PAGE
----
- Changes to documents require a description of the change and formal review, approval, including signatures and dates (can you say DCO or ECO?)
- State-of-the-art document management systems can effectively manage this entire process.
Remember, accuracy counts. It is imperative that only the latest and greatest documentation is released for use, at their point of use. As an establishment grows in size, the more problematic managing a paper-based system becomes, including the eventual migration to an electronic system. With an electronic system, everyone within the organization will have access to the same e-copy.
Finally, with an electronic system to manage documents, establishment team members that tend to procrastinate (you know who you are) will be bombarded with nasty grams until they complete their review of a document. Even better, their boss gets copied as well. A history of delinquent document approvals does not bode well when annual review time magically appears and the perennial procrastinator wants a raise. Ouch!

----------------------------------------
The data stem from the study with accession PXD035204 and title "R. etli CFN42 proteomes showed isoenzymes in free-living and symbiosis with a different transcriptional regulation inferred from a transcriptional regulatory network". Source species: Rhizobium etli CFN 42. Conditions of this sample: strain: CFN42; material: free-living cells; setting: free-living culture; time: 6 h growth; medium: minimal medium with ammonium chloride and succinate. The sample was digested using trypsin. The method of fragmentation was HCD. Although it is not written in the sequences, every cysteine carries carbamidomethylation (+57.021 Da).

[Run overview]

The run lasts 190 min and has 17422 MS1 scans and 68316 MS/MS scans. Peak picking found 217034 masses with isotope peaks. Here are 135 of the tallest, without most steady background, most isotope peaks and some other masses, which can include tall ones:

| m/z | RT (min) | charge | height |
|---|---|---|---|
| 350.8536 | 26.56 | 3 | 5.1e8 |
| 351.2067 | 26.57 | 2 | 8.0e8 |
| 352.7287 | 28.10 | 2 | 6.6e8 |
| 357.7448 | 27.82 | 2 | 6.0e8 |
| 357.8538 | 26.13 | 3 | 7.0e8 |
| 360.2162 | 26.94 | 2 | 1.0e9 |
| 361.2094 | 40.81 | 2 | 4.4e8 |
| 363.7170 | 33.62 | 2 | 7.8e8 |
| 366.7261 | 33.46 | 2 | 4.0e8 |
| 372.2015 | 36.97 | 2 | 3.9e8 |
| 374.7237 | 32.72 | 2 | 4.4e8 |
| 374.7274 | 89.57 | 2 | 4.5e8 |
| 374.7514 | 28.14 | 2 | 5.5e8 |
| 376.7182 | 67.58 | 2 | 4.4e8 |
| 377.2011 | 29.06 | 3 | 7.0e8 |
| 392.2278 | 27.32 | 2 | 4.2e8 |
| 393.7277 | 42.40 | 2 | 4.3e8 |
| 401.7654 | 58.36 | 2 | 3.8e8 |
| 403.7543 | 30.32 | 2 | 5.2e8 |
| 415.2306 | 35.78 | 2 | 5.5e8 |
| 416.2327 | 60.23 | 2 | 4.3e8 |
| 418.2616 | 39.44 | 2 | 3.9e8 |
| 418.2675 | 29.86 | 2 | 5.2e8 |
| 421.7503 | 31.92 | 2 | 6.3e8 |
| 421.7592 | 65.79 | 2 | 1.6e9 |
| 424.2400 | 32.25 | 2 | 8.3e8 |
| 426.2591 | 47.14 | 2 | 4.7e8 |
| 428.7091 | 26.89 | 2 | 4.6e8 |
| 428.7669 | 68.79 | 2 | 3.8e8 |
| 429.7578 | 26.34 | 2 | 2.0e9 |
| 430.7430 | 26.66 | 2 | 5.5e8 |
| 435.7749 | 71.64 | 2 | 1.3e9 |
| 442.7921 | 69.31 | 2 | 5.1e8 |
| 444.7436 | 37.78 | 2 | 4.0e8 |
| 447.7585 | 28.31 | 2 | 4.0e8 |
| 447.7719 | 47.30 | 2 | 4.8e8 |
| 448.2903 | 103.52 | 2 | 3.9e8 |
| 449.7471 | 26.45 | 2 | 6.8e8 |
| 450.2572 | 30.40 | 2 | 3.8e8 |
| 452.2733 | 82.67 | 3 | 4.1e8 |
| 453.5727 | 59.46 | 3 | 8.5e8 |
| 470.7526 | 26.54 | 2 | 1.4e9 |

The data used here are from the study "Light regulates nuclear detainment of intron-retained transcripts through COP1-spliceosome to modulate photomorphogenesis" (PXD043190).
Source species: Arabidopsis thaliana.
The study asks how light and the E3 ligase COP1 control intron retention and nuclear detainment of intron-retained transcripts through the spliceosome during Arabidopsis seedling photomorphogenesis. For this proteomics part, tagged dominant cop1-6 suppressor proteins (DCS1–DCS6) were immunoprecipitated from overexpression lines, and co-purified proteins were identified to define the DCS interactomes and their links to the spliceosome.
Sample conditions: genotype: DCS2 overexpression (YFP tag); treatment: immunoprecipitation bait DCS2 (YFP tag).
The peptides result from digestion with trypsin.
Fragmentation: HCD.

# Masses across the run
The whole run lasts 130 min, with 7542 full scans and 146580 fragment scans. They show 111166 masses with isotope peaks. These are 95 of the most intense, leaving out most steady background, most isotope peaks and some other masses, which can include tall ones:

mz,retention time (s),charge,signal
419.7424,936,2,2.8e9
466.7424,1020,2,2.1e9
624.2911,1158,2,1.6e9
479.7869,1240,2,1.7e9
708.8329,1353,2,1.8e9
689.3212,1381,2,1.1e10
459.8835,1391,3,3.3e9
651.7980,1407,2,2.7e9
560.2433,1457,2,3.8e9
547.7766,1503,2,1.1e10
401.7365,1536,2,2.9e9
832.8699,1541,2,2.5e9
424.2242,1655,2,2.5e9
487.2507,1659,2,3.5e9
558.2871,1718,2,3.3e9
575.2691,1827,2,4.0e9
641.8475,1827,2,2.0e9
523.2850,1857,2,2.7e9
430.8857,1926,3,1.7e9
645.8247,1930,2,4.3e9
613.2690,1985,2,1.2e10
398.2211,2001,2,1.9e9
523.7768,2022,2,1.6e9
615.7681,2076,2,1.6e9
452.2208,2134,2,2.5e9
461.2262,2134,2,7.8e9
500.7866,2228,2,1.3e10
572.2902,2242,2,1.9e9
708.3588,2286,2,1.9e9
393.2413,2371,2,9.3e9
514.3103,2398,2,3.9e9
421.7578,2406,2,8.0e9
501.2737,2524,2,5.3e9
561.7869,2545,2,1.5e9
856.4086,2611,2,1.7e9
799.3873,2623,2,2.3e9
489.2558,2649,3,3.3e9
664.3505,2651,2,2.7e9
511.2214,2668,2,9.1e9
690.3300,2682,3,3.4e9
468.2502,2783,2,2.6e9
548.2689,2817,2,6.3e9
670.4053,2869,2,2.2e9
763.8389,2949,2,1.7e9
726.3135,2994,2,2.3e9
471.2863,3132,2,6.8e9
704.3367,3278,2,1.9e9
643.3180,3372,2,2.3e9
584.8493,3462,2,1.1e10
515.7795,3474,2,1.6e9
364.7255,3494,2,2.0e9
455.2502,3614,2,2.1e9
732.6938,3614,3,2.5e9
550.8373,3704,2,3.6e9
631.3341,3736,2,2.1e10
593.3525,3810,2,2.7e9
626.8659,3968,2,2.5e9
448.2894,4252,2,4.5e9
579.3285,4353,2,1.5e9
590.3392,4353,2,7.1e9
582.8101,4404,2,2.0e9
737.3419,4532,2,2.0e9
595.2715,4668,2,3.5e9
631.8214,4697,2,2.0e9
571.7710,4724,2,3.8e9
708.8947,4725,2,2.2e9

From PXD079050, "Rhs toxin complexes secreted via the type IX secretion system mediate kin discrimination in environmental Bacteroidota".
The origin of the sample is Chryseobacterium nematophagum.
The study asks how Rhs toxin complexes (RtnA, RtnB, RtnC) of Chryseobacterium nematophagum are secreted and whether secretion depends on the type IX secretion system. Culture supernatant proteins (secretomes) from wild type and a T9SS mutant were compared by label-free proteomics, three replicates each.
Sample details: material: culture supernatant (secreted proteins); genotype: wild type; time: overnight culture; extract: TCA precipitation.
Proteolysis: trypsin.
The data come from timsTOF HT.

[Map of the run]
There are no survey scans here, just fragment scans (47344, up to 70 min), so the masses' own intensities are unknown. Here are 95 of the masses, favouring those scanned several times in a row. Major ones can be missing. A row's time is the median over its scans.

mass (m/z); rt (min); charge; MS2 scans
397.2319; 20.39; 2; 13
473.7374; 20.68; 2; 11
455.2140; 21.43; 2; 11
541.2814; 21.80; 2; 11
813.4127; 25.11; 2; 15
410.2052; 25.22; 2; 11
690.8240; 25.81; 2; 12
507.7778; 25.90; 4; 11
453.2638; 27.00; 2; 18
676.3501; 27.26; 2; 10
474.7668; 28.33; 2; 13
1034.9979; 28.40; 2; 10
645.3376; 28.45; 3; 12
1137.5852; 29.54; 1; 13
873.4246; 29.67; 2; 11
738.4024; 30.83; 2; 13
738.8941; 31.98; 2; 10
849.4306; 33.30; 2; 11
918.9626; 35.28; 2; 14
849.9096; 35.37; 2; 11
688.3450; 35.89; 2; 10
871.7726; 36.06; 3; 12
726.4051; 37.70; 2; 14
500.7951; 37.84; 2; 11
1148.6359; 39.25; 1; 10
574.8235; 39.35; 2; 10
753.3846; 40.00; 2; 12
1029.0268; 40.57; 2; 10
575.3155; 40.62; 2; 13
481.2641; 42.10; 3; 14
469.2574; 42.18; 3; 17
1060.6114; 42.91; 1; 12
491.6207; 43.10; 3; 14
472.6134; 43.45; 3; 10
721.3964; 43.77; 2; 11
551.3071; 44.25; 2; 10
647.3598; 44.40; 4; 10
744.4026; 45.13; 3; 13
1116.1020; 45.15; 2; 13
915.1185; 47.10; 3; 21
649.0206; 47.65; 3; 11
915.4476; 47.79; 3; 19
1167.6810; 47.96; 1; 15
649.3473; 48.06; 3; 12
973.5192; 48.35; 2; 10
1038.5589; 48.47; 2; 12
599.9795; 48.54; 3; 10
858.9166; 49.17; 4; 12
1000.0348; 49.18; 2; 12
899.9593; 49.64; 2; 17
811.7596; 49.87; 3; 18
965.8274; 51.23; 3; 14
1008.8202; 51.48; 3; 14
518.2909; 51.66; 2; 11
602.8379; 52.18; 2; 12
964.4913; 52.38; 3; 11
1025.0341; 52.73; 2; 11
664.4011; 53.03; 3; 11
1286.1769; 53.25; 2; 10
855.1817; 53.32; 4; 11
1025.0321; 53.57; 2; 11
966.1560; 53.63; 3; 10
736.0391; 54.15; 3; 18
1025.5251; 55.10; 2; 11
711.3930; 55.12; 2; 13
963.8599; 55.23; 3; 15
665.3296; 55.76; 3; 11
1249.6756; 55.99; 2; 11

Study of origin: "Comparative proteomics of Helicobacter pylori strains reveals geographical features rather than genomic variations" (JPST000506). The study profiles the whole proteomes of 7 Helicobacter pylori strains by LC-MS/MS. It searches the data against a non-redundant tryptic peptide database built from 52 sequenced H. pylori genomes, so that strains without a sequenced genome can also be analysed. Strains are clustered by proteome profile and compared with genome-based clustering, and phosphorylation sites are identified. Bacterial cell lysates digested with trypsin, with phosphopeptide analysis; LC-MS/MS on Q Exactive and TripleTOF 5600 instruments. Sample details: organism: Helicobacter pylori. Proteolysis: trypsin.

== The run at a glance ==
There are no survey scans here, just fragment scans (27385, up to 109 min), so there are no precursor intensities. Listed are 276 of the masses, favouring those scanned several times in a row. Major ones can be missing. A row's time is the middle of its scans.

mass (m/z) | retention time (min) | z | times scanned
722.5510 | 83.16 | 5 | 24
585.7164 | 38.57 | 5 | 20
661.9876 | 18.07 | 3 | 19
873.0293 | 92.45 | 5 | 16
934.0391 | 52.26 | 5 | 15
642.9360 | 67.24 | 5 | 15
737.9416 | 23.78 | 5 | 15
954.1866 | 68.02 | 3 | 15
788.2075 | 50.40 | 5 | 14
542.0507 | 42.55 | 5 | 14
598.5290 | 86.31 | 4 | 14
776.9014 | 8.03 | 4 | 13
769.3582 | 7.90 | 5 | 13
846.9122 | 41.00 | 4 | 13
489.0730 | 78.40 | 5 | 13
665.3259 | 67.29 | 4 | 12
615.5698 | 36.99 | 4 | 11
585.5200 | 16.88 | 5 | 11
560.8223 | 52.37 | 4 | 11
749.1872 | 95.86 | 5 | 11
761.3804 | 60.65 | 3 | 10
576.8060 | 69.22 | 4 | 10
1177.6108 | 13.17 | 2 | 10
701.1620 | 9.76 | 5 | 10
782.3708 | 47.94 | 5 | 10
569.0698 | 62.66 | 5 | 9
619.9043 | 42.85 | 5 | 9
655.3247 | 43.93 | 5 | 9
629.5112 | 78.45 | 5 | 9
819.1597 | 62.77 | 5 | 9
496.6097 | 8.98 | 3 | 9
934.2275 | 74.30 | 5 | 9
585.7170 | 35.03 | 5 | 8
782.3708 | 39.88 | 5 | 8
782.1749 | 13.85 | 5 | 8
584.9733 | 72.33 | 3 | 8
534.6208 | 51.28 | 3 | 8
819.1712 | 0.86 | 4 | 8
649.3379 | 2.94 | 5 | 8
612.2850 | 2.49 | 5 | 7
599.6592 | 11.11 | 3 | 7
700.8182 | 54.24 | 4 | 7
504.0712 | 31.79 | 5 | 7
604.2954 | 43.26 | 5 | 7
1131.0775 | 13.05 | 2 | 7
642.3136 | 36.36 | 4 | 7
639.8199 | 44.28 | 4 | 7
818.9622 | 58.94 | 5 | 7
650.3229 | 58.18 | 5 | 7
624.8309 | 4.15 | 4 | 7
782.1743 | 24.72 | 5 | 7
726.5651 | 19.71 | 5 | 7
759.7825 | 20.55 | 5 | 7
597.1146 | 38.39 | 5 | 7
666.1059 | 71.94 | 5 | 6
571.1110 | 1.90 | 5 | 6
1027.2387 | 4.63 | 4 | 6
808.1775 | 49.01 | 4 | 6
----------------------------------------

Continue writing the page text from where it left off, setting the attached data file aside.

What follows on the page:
For this week’s guidance the doctor will leave the readers with just one takeaway. Regulations require that a device establishment exude a high level of control over their documents. It makes no difference if the system is paper or electronic; however, it is the doctor’s humble opinion, electronic systems should be considered as the preferred path. One final note, please do not forget to validate software used to manage the document control function. In closing, thank you again for joining Dr. D, and the doctor hopes you found value (and some humor) in the guidance provided. Until the next installment of DG, cheers from Dr. D., and best wishes for continued professional success.
- Code of Federal Regulation. (April 2017). Title 21 Part 820: Quality system regulation. Washington, D.C.: U.S. Government Printing Office.
- Devine, C. (2011). Devine guidance for complying with the FDA’s quality system regulation – 21 CFR, Part 820. Charleston, SC: Amazon.
- Devine, C. (2013). Devine guidance for managing key attributes of a FDA-compliant quality management system – 21 CFR, Part 820 Compliance. Charleston, SC: Amazon.
- FDA. (October 2017). Inspections, Compliance, Enforcement, and Criminal Investigations. ProSun International, LLC. Accessed November 27, 2017. Retrieved from https://www.fda.gov/ICECI/EnforcementActions/WarningLetters/2017/ucm584155.htm